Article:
That’s where “Annelle” comes in, a glamorous Ukrainian model who hops on FaceTime to speak directly to any victims who might be unsure if they were talking to a real person.

She told the undercover agent she was paid 8000 dirham ($2,207) — but complained she was unhappy with her salary and wanted closer to 25,000 dirham ($6,817).

“That’s why I’m leaving,” she says. “But I’m not an escort. I have family so I don’t want my family to see me in a porn website.”

Victims are asked to download a fake cryptocurrency app called Yomight, which appears genuine with a social media presence, YouTube videos and fake app store reviews.

According to the video, the majority of people involved in the scam operations are migrant workers. YouTube/Jim Browning

The app tricks users into transferring crypto to the scammers’ accounts while making it appear as if the user’s balance is increasing.

“You’ll only really find out that it was all a scam whenever you attempt to withdraw large amounts of money,” Browning says.

“The number one rule is, if it seems much too good to be true, then it almost definitely is.”

Scamwatch received 484 reports of romance baiting scams targeting Australians in 2023, according to the Australian Competition and Consumer Commission (ACCC).

Despite overall losses nearly halving, Australians still lost more than $40 million to the scam last year.

Pig butchering scams disproportionately impact people from culturally and linguistically diverse backgrounds, with reports to Scamwatch from these communities accounting for more than 30 percent, or $12 million of total losses in 2023.

“Scammers are cold-hearted criminals who are looking to exploit people’s emotions in order to take their money,” ACCC deputy chair Catriona Lowe said in a statement earlier this month.

“We are urging people to not take financial or investment advice from someone you have only met online. Even if you think you know who you are messaging, remember that it could be a scammer on the other side of the screen.”

Lowe warned that these scammers “will spend weeks, even months, messaging their victim, making them feel like they’ve formed a genuine connection before shifting the conversation to investment or cryptocurrency opportunities”.

“Ultimately, these ‘opportunities’ turn out to be investment scams, leaving the victim not only broken hearted but out of pocket by significant amounts of money,” she said.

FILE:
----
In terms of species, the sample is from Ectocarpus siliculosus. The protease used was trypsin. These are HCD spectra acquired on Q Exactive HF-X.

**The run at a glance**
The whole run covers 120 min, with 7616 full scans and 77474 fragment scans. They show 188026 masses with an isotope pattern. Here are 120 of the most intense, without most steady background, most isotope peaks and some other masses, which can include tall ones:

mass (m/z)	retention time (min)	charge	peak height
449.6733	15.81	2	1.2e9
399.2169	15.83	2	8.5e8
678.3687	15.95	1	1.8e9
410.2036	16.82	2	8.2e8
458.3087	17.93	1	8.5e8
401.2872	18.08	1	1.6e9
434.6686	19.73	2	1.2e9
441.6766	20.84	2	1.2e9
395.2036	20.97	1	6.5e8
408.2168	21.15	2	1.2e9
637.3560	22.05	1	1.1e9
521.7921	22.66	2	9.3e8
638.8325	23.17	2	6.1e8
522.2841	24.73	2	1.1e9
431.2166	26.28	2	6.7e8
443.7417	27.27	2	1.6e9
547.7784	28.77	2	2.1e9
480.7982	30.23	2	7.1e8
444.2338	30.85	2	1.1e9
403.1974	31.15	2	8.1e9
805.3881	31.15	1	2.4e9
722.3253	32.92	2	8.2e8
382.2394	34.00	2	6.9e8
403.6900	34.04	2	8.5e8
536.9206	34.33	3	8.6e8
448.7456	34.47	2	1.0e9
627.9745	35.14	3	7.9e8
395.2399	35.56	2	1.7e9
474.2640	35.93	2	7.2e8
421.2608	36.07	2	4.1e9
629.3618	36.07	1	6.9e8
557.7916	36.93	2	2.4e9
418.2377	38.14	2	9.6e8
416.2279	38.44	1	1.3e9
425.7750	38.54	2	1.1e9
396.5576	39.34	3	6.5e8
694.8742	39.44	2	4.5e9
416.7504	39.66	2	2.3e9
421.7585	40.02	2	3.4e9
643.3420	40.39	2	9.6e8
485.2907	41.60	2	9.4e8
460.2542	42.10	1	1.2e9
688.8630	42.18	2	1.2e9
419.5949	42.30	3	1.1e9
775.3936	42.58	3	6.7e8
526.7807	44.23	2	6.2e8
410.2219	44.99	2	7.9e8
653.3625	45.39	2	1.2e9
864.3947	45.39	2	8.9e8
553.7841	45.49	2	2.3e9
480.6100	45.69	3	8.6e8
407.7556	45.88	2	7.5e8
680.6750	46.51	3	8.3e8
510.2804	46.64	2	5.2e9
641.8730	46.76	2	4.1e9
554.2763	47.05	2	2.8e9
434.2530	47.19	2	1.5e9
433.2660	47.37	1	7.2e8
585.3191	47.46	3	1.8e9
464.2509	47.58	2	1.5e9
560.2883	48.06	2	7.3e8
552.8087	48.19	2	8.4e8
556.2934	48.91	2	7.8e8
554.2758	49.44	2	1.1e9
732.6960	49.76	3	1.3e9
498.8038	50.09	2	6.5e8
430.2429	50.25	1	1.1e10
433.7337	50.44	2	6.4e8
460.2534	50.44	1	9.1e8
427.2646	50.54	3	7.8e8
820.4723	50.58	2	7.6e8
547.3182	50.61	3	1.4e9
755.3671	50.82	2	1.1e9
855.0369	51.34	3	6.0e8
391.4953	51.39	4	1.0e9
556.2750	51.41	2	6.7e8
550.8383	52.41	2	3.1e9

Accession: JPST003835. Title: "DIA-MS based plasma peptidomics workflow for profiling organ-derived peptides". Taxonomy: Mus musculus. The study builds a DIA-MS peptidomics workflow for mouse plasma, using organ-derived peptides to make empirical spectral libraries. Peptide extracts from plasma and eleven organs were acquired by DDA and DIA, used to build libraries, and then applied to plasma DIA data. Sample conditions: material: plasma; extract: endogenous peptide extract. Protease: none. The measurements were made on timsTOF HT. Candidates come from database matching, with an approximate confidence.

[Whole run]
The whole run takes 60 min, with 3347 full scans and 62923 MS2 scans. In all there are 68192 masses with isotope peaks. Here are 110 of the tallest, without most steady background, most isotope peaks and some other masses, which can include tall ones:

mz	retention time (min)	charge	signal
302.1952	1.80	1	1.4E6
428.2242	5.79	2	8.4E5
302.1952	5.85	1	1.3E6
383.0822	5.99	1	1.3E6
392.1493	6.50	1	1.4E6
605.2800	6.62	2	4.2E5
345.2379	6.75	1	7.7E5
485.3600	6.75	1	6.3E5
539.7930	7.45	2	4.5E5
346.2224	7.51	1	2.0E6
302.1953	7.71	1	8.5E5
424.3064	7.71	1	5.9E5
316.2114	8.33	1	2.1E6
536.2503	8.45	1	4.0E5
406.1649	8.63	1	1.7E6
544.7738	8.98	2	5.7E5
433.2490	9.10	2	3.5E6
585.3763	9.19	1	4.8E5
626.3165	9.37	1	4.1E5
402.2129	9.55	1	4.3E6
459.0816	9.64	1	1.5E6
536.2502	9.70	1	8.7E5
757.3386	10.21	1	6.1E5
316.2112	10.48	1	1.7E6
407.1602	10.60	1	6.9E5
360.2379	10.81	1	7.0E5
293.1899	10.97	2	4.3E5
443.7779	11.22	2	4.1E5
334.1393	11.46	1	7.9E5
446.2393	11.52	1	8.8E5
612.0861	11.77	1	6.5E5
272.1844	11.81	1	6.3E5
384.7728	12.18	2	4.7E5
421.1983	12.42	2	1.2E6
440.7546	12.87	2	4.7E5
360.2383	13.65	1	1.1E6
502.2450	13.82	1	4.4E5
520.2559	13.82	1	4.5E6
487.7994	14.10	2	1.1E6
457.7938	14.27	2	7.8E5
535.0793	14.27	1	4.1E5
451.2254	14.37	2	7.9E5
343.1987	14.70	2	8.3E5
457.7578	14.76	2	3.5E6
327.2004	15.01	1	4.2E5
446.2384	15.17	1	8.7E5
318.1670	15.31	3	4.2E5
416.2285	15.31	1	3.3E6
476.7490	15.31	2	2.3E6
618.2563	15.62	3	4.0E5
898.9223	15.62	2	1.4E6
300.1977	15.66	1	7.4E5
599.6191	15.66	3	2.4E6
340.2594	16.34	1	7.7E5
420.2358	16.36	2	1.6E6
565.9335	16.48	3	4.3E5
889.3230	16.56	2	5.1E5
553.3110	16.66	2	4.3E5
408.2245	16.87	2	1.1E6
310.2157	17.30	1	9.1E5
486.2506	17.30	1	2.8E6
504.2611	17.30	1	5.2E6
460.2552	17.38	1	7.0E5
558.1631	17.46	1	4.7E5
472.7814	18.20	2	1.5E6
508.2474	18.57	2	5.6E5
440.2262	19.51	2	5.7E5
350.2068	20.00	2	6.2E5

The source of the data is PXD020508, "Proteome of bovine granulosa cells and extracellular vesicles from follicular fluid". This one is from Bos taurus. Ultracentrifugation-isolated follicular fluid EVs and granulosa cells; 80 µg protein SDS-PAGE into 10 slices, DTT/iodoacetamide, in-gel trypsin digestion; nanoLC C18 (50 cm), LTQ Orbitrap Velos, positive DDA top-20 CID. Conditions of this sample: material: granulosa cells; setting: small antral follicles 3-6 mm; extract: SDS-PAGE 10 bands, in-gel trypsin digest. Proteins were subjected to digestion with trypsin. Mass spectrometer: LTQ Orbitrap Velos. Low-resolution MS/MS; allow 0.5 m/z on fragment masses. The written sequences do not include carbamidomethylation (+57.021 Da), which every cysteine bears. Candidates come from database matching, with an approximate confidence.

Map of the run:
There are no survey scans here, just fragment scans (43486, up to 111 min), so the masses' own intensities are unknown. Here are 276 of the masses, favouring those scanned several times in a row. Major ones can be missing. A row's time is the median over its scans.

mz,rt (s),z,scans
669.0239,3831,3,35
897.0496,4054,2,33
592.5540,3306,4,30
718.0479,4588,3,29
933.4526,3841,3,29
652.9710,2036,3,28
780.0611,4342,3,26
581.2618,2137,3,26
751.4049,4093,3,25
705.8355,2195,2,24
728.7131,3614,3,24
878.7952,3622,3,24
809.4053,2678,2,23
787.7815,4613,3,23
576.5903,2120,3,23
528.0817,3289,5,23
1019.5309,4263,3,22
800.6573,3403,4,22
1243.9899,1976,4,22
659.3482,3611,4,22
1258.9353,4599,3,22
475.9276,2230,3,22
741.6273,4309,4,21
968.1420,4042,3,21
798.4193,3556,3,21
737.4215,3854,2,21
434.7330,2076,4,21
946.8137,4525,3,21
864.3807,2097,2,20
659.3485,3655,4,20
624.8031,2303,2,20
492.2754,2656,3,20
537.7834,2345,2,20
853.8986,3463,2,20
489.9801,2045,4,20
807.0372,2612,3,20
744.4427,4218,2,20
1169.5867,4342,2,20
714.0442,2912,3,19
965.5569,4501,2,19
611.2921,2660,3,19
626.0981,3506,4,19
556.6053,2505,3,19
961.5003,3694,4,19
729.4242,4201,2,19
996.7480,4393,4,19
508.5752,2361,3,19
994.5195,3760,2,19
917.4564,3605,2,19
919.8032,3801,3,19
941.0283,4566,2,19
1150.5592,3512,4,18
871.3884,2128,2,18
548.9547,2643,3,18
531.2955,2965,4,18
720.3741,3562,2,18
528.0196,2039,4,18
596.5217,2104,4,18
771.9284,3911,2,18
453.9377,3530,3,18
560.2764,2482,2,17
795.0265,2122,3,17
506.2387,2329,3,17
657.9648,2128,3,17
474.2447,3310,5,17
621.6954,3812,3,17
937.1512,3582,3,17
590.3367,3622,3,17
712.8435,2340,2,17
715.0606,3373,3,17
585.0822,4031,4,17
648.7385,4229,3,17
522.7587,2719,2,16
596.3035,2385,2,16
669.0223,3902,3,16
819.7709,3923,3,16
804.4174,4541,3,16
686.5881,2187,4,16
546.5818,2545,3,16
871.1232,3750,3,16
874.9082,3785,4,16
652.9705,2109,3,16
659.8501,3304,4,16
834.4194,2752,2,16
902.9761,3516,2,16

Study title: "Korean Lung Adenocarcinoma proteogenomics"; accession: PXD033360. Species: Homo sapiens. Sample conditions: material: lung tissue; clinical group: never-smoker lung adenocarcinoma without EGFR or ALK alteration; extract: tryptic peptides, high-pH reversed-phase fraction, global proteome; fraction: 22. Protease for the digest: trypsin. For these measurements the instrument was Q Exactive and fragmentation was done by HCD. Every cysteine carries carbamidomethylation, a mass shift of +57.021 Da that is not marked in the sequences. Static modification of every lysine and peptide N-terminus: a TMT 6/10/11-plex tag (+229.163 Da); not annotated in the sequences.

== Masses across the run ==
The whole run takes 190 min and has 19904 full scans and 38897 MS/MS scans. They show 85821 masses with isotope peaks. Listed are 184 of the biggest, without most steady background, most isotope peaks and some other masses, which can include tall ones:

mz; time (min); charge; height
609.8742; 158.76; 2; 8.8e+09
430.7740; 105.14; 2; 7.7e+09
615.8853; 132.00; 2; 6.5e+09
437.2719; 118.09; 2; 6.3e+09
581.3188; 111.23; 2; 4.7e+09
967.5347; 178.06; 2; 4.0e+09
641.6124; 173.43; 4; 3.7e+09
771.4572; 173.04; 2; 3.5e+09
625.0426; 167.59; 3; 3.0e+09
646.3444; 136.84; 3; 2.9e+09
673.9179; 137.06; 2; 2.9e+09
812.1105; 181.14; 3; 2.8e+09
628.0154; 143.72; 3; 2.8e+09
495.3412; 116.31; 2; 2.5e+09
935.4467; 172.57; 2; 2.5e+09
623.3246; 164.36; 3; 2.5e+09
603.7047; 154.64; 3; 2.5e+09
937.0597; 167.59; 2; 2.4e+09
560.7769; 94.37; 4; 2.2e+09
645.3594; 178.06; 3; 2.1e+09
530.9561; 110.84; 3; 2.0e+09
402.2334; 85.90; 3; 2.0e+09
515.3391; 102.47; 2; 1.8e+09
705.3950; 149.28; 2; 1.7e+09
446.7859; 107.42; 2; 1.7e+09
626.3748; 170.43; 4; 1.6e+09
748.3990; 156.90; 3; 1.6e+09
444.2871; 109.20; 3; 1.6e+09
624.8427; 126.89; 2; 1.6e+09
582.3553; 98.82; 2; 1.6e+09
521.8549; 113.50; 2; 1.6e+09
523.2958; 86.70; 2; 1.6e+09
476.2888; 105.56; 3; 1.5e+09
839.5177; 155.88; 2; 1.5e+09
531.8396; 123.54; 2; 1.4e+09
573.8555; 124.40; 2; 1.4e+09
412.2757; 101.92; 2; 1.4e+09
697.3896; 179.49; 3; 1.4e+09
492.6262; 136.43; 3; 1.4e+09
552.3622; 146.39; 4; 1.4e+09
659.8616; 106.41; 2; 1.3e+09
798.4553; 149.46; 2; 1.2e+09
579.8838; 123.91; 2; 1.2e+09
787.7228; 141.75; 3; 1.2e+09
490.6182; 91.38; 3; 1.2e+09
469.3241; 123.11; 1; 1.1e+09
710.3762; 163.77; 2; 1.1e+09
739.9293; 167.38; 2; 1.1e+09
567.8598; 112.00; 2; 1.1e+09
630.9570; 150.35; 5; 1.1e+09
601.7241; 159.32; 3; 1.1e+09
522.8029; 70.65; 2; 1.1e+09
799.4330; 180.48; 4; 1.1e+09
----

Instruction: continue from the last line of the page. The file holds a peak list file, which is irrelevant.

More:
Australians aged over 55 years old suffered the highest individual losses to romance baiting scams in 2023.

“While the decline in annual losses indicates that co-ordination between government and industry is increasing community awareness and disrupting scammers, we are concerned that people are still losing an alarming amount of money to romance baiting scams,” Lowe said.

“Online dating and social media connection is a common way to meet new people, but it also presents an opportunity for scammers to deceive people and take advantage of their trust. We are working closely with law enforcement to combat these scams and protect the public.”

How ‘pig butchering’ works

  • The victim and scammer meet on a dating app or dating website. Sometimes scammers will befriend the victim on social media.
  • After some initial messages, the scammer will ask the victim to move the conversation to a free, encrypted messaging platform, such as Google Hangouts, WeChat, Line or WhatsApp.
  • The scammer typically spends a couple of weeks developing a close relationship with the victim. This is sometimes referred to as ‘love bombing’ where the scammer is in contact with the victim several times a day professing their feelings for them.
  • After a while, the scammer begins to talk about making money through different investments, most commonly involving cryptocurrency.
  • The scammer will then offer to show the victim how to invest and will pressure the victim into transferring a small amount of money to see how easy it is.
  • Initially, it often appears to victims as though they are making a profit from their investment. They may even be able to move money around, as the scammer entices them to keep investing more money.
  • Often victims will be told they have to ‘top up’ their account to access their money or that they must always have a certain amount in their account otherwise it will be frozen, and their money lost.
  • The scam ends when the victim has no more money to give or refuses to keep investing. At this point, the scammer may either disappear and stop all contact with the victim or may demand that the victim invests more money to access the money already invested.
  • The victim is left with a significant financial loss while also losing the person who they thought they were developing a relationship with.

Source: ACCC